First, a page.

October 29: Kaleigh Trace http://thefuckingfacts.com/
October 30: Kiki DeLovely https://kikidelovely.wordpress.com/
October 31: Xan West https://xanwest.wordpress.com/ and Annabeth Leong http://annabetherotica.com/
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Here are some spots to purchase and read reviews of this book:
For ebook or print copies at Go Deeper Press: http://godeeperpress.com/projects/show-yourself-to-me-by-xan-west/
And here’s the article about Xan’s approach to trigger warnings & erotica:
***As a heads up, this post is about trauma survivors, and references (but does not share details about) intimate partner violence, child sexual abuse, age play, incest play, consensual nonconsent/rape play, cathartic/transformative play, edge play, and getting triggered.***
Making My Kinky Erotica Accessible to Survivors
By Xan West
I remember holding the book in my hands. I remember seeing it on the page. I couldn’t even take it in at first. Then, as I did, tears were streaming down my face.
The first time I opened a book and saw a trigger warning, it hit me in the heart, and reverberated out. I was about to read The Marrow’s Telling: Words in Motion, by Eli Clare, and opened to a page titled Author’s Note, that said: “The pieces listed here are in part about child sexual abuse, ritual abuse and/or torture and include graphic, but not gratuitous, details. As such they may contain triggers. Please take as much care as you need.” I remember the shock wave through my body, as I realized, this writer cares about me, cares about my access to this book. This writer wants me to take care of myself.
I had never imagined I would see such a thing in a published book. It felt like the first time someone really cared about my consent: scary, overwhelming, full of respect that I wasn’t sure I was up for receiving, heart-wrenching in the realization that it had not happened before. I felt deeply seen in a way that made me somewhat uncomfortable. Like the reality that I needed to be careful about when I engaged with things, needed tools to manage that, was staring me in the face with this sharp recognition. I wasn’t sure I was ready to admit to myself that my PTSD was that disabling. But oh, it was.
I remember the first time I felt betrayed by the absence of a trigger warning, or any heads up about content. I was sick, dealing with a pain flare and brain fog and feeling raw and abraded and frustrated that I was alone and struggling to meet my basic needs while sick. And I picked up this book I’d been meaning to read. It was a challenge, as it was acid prose. My brain was struggling to parse it, to get what was going on, but I was compelled by the story, it resonated so much as it centered a character who was grappling with chronic illness, so I was trying, because it felt like I so needed that mirror right then.
Then, out of what seemed like nowhere, this beautiful kinky novel centering a queer character who was getting sicker and sicker turned into a very detailed lengthy visceral description of an abusive relationship. It turned on a dime, and I was inside it before I had any clue I was going there. There were no textual foreshadowings that I could catch. None of the glowing reviews that I had read hinted at this. None of the author’s discussions of the book hinted at this. The blurb was vague enough that I thought the word intense was referring to the detailed descriptions of illness and kink, and was unprepared.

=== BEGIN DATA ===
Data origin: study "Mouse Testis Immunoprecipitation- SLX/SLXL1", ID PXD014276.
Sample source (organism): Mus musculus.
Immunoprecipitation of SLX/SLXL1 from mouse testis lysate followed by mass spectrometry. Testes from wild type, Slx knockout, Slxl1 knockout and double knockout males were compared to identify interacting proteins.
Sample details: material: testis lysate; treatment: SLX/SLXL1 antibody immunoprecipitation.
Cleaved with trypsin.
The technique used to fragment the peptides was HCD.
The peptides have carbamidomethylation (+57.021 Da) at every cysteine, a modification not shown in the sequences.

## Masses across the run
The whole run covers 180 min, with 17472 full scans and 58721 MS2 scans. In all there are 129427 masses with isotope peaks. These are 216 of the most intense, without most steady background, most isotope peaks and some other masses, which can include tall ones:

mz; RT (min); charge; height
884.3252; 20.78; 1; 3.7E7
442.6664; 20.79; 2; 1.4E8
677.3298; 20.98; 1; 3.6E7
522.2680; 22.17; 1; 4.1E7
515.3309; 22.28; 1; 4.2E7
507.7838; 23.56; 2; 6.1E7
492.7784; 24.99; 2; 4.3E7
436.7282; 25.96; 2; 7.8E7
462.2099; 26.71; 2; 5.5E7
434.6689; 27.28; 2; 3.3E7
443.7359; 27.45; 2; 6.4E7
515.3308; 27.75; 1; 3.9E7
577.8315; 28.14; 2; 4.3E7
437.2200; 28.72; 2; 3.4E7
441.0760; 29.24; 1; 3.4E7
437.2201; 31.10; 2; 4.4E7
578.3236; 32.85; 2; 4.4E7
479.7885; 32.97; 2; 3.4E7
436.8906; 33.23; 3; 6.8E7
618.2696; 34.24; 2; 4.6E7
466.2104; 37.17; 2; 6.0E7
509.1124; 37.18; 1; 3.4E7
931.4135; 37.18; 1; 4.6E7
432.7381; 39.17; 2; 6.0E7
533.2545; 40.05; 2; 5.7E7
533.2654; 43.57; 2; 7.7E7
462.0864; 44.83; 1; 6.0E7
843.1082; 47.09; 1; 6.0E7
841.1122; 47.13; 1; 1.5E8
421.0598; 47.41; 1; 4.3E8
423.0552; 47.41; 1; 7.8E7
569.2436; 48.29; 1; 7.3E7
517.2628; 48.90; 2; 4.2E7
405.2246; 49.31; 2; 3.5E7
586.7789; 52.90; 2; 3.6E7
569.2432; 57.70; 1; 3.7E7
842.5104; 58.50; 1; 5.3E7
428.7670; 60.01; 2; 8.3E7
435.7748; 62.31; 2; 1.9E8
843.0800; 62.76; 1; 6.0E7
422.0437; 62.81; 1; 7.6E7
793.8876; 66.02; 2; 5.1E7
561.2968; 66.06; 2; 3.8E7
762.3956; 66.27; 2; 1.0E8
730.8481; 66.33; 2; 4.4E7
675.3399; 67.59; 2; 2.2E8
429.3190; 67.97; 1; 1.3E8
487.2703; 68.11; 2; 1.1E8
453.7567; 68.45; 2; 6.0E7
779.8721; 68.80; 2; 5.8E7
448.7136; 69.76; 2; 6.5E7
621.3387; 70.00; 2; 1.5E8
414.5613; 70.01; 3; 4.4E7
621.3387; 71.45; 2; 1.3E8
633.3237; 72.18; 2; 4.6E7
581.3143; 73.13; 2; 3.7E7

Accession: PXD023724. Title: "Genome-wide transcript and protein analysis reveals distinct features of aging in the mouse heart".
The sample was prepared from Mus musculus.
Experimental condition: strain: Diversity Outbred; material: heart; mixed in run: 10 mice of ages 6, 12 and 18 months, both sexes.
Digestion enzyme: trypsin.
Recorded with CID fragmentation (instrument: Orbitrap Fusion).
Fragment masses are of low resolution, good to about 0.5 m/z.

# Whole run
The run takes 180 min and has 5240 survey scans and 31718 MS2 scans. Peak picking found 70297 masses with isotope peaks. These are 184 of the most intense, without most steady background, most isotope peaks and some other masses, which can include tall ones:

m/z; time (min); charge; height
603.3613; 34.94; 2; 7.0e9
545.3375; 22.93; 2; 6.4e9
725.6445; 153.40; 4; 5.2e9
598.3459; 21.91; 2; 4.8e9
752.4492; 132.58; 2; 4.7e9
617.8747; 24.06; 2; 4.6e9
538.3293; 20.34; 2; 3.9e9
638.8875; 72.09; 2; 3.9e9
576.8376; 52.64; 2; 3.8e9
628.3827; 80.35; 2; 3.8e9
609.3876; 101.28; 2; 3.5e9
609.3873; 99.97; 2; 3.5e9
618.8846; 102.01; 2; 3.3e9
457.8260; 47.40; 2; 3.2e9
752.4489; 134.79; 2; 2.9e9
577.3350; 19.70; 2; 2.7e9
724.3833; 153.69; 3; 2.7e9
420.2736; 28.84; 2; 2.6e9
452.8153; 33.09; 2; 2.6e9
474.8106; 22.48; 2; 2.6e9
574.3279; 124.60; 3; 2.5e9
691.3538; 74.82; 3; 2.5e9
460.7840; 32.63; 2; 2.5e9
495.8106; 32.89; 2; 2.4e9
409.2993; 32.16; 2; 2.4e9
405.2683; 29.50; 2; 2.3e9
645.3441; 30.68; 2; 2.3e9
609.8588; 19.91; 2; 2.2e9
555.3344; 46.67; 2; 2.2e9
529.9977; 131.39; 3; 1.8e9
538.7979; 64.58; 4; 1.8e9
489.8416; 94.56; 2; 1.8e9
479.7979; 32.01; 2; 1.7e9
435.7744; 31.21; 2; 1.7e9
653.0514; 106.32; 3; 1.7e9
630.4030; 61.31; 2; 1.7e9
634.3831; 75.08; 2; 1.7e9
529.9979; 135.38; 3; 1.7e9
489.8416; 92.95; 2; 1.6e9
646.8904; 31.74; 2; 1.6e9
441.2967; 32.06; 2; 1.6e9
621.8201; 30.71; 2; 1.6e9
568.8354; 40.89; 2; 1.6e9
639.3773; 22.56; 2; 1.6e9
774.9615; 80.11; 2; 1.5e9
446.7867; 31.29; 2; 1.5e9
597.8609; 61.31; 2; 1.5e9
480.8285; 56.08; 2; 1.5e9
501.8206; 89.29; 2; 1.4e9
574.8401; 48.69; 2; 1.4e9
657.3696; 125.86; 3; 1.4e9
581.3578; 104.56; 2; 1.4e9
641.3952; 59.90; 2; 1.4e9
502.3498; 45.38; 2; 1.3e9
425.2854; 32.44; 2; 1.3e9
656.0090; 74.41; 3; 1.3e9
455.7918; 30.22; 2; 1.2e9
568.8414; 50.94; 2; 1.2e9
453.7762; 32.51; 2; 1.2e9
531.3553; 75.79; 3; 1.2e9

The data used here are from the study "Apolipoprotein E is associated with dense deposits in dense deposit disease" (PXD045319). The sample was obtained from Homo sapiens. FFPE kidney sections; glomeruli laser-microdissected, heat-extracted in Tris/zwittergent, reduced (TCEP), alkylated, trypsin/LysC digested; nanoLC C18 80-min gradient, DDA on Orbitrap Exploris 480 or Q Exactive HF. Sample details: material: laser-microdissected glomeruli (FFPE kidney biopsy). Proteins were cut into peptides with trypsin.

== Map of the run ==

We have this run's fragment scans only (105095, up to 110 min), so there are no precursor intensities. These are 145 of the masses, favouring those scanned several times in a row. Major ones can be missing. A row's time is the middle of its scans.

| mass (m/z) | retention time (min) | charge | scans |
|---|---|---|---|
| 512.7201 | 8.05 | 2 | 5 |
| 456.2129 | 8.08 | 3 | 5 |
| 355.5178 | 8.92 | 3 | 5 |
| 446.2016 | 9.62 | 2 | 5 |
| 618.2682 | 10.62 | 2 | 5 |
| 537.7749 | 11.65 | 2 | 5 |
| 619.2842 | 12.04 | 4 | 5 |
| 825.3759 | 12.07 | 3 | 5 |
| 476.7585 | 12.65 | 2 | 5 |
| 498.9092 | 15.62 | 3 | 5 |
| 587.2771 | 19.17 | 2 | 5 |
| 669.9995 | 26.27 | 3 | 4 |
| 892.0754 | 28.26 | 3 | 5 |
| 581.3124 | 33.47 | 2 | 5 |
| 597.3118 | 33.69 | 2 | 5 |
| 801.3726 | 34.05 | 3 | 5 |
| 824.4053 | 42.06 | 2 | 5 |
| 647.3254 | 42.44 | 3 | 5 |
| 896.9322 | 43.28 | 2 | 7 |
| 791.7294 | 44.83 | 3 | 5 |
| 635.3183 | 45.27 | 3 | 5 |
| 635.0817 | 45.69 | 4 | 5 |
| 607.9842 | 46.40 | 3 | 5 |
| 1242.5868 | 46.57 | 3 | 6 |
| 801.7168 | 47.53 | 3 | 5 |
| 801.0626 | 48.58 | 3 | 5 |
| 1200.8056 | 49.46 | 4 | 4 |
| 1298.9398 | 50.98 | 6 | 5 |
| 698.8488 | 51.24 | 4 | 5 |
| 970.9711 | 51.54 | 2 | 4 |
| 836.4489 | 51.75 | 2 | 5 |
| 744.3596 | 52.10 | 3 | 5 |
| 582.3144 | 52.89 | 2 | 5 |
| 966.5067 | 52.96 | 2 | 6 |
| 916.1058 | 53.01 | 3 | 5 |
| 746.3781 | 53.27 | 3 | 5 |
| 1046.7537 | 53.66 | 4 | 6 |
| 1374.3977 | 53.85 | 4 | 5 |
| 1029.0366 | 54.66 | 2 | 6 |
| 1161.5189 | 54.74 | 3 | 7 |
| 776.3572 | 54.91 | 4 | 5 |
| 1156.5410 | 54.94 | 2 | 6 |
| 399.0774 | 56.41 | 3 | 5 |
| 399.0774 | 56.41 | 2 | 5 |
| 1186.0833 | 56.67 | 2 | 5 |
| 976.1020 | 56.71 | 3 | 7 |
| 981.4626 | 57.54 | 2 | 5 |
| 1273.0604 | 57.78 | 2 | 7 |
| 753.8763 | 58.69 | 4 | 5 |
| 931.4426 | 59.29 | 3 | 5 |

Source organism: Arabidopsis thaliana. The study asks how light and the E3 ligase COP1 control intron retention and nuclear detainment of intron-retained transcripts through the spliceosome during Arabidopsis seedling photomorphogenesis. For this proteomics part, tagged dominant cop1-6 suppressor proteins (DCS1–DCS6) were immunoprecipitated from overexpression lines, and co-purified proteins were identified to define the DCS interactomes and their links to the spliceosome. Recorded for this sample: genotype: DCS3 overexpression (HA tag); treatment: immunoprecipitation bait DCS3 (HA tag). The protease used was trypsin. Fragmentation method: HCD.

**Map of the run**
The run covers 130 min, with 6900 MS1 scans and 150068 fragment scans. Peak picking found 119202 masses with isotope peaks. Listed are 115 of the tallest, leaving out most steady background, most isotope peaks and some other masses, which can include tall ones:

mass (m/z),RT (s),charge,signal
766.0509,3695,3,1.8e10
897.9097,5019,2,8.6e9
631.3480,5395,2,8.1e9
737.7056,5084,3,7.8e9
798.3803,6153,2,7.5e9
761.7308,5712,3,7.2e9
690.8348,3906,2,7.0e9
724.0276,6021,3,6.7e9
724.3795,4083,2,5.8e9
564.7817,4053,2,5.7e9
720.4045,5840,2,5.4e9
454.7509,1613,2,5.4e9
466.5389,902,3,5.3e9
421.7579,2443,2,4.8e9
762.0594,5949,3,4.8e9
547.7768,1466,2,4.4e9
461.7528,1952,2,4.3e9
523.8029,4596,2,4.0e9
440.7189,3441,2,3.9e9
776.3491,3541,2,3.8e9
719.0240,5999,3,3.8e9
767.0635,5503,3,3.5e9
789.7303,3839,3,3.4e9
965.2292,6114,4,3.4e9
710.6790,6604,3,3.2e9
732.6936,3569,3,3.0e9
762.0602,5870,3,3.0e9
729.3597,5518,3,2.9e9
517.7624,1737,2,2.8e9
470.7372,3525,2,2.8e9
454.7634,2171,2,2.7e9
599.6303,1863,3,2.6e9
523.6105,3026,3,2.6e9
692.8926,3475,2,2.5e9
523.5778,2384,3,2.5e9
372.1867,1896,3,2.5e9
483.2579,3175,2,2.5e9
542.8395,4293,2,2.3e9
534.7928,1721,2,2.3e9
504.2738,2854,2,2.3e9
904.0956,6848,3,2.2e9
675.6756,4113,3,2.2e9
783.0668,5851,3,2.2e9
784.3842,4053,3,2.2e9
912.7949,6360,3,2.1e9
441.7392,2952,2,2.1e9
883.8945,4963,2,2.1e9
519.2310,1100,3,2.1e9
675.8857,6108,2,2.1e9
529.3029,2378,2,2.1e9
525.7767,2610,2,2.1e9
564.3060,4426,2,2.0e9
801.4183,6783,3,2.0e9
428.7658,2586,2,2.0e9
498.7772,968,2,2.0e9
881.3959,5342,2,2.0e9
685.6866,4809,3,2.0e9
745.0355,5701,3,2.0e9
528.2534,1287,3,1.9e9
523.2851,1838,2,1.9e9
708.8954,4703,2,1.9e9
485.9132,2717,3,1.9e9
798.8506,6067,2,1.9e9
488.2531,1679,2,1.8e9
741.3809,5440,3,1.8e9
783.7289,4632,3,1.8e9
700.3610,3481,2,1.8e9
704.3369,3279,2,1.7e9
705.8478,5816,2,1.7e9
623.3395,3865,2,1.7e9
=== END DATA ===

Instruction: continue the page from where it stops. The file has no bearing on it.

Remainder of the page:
It gutted me, to have the book turn that way, with no way to prepare myself for it, when I was especially vulnerable. I still would have read it, had I known. I just would not have chosen to read it then.
When I think about making my work accessible to survivors, I think about those two reading experiences of mine, and start from there.
Given that framework, the first place to start is trigger warnings. I’ve got a lengthy warning section at the front of Show Yourself To Me, that lists most of the common triggers that are included in the book, and which stories contain those triggers. I begin that section with a description of the common triggers that are in most or all of the stories. I sought and got some feedback from beta readers about the usability of the trigger warning section, and was able to improve it. I learned a lot from that process, particularly around the language to use to indicate the triggering element.
To give a specific example (which you can skip if you jump to the next paragraph): in the kink world, characterizing a story as one that contains age play, Daddy play, and play with consensual non-consent would give a particular picture. Beta readers helped me understand that I needed to use words like rape play and incest play in order to get the message across more clearly to a wider audience.
My fantasy is that enough survivors might hear about the book that readers might give critical feedback about the effectiveness of the trigger warnings. I’d love that kind of feedback. This is my first solo collection, the first chance I’ve had to really have much more control over this kind of thing, and I want to get better at it.
The thing is, trigger warnings are not enough. For one thing, lots of people skip front matter in books. Moreover, the purpose behind trigger warnings is to create more access to a text by giving content information that allows survivors to make informed decisions about when and how to engage with that text. To truly support that kind of informed choice, I need to be open about the content of the book, make it easy for survivors to gather the kind of information they might need to decide whether to open it or purchase it at all.